Albums are very often a snapshot. A way for artists to capture a place and time, a moment that, like all others, would drift away if not put to tape in that specific time and place. Sometimes they are the beginning of something, a way to solidify a “band” that’s only existed in anonymous warehouse practice spaces and cramped bedrooms. Sometimes they are a return to something familiar and comfortable, a way to track growth and maturity, a notch in a belt. Radiator Hospital and Paper Bee are two Philly bands with a whole lot in common, including a distinct mutual affection, but their recent snapshots could not look and feel more different. On Friday night at the Ukie Club, each of these bands will present their new records and I couldn’t be more excited.

If you study it closely, the Philly music scene can look like a tangled web of influence and collaboration. Radiator Hospital and Paper Bee find themselves at the center of that web. If you are a consistent reader of this site, you are likely familiar, at least in part, with Radiator Hospital. Primarily the work of singer/songwriter Sam Cook-Parrott, Radiator Hospital have been active for over a decade, releasing several albums of infectious, yearning indie-pop. They are also a constant force within the DIY punk scene, a mainstay and welcome addition to any house show or club concert. That consistency has earned them a devoted, if understated following, the kind that wears their love like an old tattered band tee. You can see that reflected in the music, where Cook-Parrott’s gravelly, cathartic howl and pin-point storytelling make for something both specific and universally inviting.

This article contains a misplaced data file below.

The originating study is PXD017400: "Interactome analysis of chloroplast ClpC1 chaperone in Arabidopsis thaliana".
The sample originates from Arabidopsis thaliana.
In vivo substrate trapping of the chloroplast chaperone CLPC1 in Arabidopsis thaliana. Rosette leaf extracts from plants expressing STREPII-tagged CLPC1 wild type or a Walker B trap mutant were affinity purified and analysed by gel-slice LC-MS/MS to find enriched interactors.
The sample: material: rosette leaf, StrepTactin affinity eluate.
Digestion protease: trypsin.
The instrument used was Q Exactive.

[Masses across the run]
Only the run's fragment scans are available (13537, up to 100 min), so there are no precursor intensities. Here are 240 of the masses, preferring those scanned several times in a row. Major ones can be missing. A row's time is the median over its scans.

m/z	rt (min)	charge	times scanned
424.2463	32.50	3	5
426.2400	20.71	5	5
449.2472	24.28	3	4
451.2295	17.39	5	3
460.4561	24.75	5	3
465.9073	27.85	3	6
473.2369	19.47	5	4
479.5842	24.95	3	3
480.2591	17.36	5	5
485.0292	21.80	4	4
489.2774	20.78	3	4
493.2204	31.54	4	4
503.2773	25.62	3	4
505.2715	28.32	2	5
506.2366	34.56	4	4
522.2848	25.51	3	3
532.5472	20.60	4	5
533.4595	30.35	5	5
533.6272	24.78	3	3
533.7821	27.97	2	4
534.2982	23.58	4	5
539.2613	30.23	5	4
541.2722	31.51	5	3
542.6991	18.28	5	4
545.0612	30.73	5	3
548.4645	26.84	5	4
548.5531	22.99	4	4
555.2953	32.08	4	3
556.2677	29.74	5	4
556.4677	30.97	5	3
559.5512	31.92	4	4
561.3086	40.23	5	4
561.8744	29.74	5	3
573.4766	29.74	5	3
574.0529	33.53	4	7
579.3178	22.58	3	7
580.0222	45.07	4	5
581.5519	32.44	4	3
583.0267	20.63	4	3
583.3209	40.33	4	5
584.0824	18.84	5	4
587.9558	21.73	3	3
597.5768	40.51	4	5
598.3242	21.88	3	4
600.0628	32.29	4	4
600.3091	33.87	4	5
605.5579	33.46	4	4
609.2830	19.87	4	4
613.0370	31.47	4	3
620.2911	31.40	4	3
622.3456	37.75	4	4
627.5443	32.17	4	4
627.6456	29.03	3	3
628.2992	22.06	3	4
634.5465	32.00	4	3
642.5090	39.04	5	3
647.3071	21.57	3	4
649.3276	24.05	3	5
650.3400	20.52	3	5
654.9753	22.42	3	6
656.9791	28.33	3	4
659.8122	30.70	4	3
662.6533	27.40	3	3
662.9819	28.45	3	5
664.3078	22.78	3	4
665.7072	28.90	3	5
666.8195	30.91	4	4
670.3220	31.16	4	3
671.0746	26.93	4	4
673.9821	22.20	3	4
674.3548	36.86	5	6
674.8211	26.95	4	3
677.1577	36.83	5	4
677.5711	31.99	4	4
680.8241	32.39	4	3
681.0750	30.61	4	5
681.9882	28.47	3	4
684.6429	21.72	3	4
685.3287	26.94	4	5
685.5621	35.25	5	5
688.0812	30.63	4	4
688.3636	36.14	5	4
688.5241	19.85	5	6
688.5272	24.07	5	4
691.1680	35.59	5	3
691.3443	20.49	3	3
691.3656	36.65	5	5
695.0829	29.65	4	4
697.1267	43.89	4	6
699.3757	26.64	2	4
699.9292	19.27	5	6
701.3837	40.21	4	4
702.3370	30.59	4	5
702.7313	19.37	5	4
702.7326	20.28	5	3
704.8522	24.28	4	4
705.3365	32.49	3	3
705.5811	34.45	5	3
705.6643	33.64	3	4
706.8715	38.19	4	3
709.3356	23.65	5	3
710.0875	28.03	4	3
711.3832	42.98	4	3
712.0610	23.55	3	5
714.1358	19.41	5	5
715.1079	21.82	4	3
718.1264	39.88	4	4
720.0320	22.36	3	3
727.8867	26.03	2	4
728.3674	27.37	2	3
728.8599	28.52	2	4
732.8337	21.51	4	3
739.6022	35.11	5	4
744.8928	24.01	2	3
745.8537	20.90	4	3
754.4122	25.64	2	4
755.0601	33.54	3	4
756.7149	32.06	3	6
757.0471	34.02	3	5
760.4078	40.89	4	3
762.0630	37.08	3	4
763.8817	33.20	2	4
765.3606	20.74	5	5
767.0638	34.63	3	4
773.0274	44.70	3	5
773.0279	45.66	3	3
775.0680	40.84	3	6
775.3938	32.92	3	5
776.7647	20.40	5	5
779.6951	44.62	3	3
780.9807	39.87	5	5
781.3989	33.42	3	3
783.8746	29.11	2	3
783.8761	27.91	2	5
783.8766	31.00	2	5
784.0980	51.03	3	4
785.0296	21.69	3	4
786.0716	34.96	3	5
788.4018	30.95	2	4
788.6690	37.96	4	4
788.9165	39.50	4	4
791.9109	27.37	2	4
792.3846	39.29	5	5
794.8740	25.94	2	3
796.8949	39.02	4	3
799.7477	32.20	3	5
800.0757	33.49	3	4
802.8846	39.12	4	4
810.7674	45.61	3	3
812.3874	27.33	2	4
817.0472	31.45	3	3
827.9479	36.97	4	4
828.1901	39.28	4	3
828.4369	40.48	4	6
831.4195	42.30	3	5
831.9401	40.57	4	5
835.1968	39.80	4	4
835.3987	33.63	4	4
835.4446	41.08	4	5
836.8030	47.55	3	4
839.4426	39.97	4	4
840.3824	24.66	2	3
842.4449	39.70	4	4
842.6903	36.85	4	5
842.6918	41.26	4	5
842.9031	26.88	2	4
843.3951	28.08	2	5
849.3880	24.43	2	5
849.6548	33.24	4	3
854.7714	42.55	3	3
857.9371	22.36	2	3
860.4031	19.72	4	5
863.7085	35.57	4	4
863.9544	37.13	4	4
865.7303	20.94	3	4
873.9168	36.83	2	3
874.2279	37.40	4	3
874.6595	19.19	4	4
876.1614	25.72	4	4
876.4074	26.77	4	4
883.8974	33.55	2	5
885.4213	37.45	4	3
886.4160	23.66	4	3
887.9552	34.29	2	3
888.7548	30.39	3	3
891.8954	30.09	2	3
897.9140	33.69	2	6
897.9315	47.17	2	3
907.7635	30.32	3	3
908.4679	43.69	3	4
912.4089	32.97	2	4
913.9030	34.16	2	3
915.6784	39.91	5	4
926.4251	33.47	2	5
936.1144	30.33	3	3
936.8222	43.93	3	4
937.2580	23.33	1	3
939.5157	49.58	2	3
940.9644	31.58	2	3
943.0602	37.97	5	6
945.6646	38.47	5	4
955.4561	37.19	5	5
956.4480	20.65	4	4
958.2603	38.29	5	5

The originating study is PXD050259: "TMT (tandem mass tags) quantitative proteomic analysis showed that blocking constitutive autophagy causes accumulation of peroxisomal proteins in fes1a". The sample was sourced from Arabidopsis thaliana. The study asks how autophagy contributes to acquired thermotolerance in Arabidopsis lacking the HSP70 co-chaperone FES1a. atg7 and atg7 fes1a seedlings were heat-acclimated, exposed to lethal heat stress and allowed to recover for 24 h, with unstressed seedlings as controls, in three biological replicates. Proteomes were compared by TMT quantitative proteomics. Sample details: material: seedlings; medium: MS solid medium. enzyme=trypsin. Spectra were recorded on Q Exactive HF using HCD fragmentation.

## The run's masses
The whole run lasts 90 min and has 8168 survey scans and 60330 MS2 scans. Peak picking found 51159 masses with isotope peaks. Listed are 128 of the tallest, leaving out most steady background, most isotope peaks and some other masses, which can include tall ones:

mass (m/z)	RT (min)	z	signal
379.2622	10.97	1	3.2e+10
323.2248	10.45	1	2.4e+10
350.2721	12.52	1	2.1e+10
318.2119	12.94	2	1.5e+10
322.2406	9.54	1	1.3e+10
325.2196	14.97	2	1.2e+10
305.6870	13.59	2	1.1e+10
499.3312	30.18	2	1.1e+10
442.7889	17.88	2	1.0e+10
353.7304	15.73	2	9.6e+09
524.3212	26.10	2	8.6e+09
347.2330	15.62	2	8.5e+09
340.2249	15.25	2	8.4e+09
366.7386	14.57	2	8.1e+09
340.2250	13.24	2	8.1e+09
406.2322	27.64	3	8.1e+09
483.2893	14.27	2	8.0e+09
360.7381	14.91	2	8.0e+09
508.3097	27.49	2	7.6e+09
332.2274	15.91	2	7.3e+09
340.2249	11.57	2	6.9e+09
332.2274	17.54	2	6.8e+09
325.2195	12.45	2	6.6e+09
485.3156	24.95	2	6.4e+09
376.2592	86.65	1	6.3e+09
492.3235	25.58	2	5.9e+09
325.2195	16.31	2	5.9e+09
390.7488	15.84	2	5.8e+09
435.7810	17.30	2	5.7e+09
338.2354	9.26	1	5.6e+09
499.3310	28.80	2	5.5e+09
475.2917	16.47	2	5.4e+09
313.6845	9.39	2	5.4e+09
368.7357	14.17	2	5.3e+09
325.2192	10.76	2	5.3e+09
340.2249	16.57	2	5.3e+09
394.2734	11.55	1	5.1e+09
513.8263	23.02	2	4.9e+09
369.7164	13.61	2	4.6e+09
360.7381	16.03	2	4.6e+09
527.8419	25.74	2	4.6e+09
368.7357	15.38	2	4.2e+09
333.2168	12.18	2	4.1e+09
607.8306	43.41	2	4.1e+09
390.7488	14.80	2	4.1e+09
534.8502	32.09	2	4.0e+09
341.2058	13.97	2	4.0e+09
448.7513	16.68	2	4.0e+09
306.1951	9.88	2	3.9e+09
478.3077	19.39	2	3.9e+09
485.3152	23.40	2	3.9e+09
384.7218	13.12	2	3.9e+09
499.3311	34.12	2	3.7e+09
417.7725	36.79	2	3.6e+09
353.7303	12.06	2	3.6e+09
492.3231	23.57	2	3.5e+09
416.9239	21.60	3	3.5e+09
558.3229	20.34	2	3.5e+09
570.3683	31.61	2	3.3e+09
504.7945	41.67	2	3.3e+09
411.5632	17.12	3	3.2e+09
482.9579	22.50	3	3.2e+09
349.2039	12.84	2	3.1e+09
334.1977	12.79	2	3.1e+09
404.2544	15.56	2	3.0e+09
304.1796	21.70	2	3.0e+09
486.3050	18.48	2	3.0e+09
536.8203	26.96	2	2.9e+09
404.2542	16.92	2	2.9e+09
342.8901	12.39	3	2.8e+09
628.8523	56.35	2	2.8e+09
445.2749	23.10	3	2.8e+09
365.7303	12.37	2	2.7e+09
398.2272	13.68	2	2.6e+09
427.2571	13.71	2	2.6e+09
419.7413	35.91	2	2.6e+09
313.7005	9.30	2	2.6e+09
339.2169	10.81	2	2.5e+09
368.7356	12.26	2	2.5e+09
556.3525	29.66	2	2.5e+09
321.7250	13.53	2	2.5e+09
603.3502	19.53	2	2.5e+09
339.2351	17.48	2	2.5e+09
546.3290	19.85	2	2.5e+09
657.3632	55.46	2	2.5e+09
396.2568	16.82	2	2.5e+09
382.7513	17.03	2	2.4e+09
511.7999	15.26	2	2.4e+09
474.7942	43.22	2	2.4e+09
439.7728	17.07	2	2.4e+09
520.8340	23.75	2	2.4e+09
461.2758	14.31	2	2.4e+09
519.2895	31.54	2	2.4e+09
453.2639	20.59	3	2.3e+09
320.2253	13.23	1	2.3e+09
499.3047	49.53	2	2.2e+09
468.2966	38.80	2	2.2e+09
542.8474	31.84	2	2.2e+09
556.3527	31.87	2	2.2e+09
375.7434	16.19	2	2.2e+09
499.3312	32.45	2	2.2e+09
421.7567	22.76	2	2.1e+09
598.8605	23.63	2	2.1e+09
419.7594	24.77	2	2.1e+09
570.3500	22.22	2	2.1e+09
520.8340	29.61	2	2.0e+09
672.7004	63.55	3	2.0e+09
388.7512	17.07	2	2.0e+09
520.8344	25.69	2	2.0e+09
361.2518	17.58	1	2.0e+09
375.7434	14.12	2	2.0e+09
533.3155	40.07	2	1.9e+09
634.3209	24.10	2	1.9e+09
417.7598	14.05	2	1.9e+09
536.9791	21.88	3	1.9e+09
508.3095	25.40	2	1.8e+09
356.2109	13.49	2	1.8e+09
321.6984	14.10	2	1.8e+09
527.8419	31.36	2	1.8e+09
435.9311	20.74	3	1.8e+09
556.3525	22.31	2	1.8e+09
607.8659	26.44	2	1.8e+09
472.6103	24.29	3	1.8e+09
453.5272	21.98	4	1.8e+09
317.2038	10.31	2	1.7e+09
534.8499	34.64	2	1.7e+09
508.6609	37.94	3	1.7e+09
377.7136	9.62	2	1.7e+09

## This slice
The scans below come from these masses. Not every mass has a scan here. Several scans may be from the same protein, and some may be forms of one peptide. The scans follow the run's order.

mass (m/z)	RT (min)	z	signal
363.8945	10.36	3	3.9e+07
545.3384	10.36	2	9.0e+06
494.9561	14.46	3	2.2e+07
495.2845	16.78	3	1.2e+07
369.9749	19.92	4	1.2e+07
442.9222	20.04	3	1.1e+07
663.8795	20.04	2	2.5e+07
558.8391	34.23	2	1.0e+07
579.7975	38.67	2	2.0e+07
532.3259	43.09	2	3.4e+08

Paper Bee - Mine

If the joy of a new Radiator Hospital record lies in its familiarity, a phone call from an old friend, then the excitement around Paper Bee is in the unknown. Originally the solo project of songwriter Nick Berger, Paper Bee started to solidify as a proper band months before COVID, putting a stop to any plans of live shows for the time being. Luckily, most of the band members shared a residence, making practice as much a logical way to combat boredom than anything else. “I think that the pandemic kind of forced it to take the shape in a certain way that it wouldn’t have,” says Berger, who wasn’t all that sure they’d ever again release music as Paper Bee. It wasn’t long until the band rounded into form, adding Tony Richards, Cherise Nystrom, Maryn Jones, and Radiator Hospital’s Cook-Parrott, each playing a key role on their new record Thaw, Freeze, Thaw.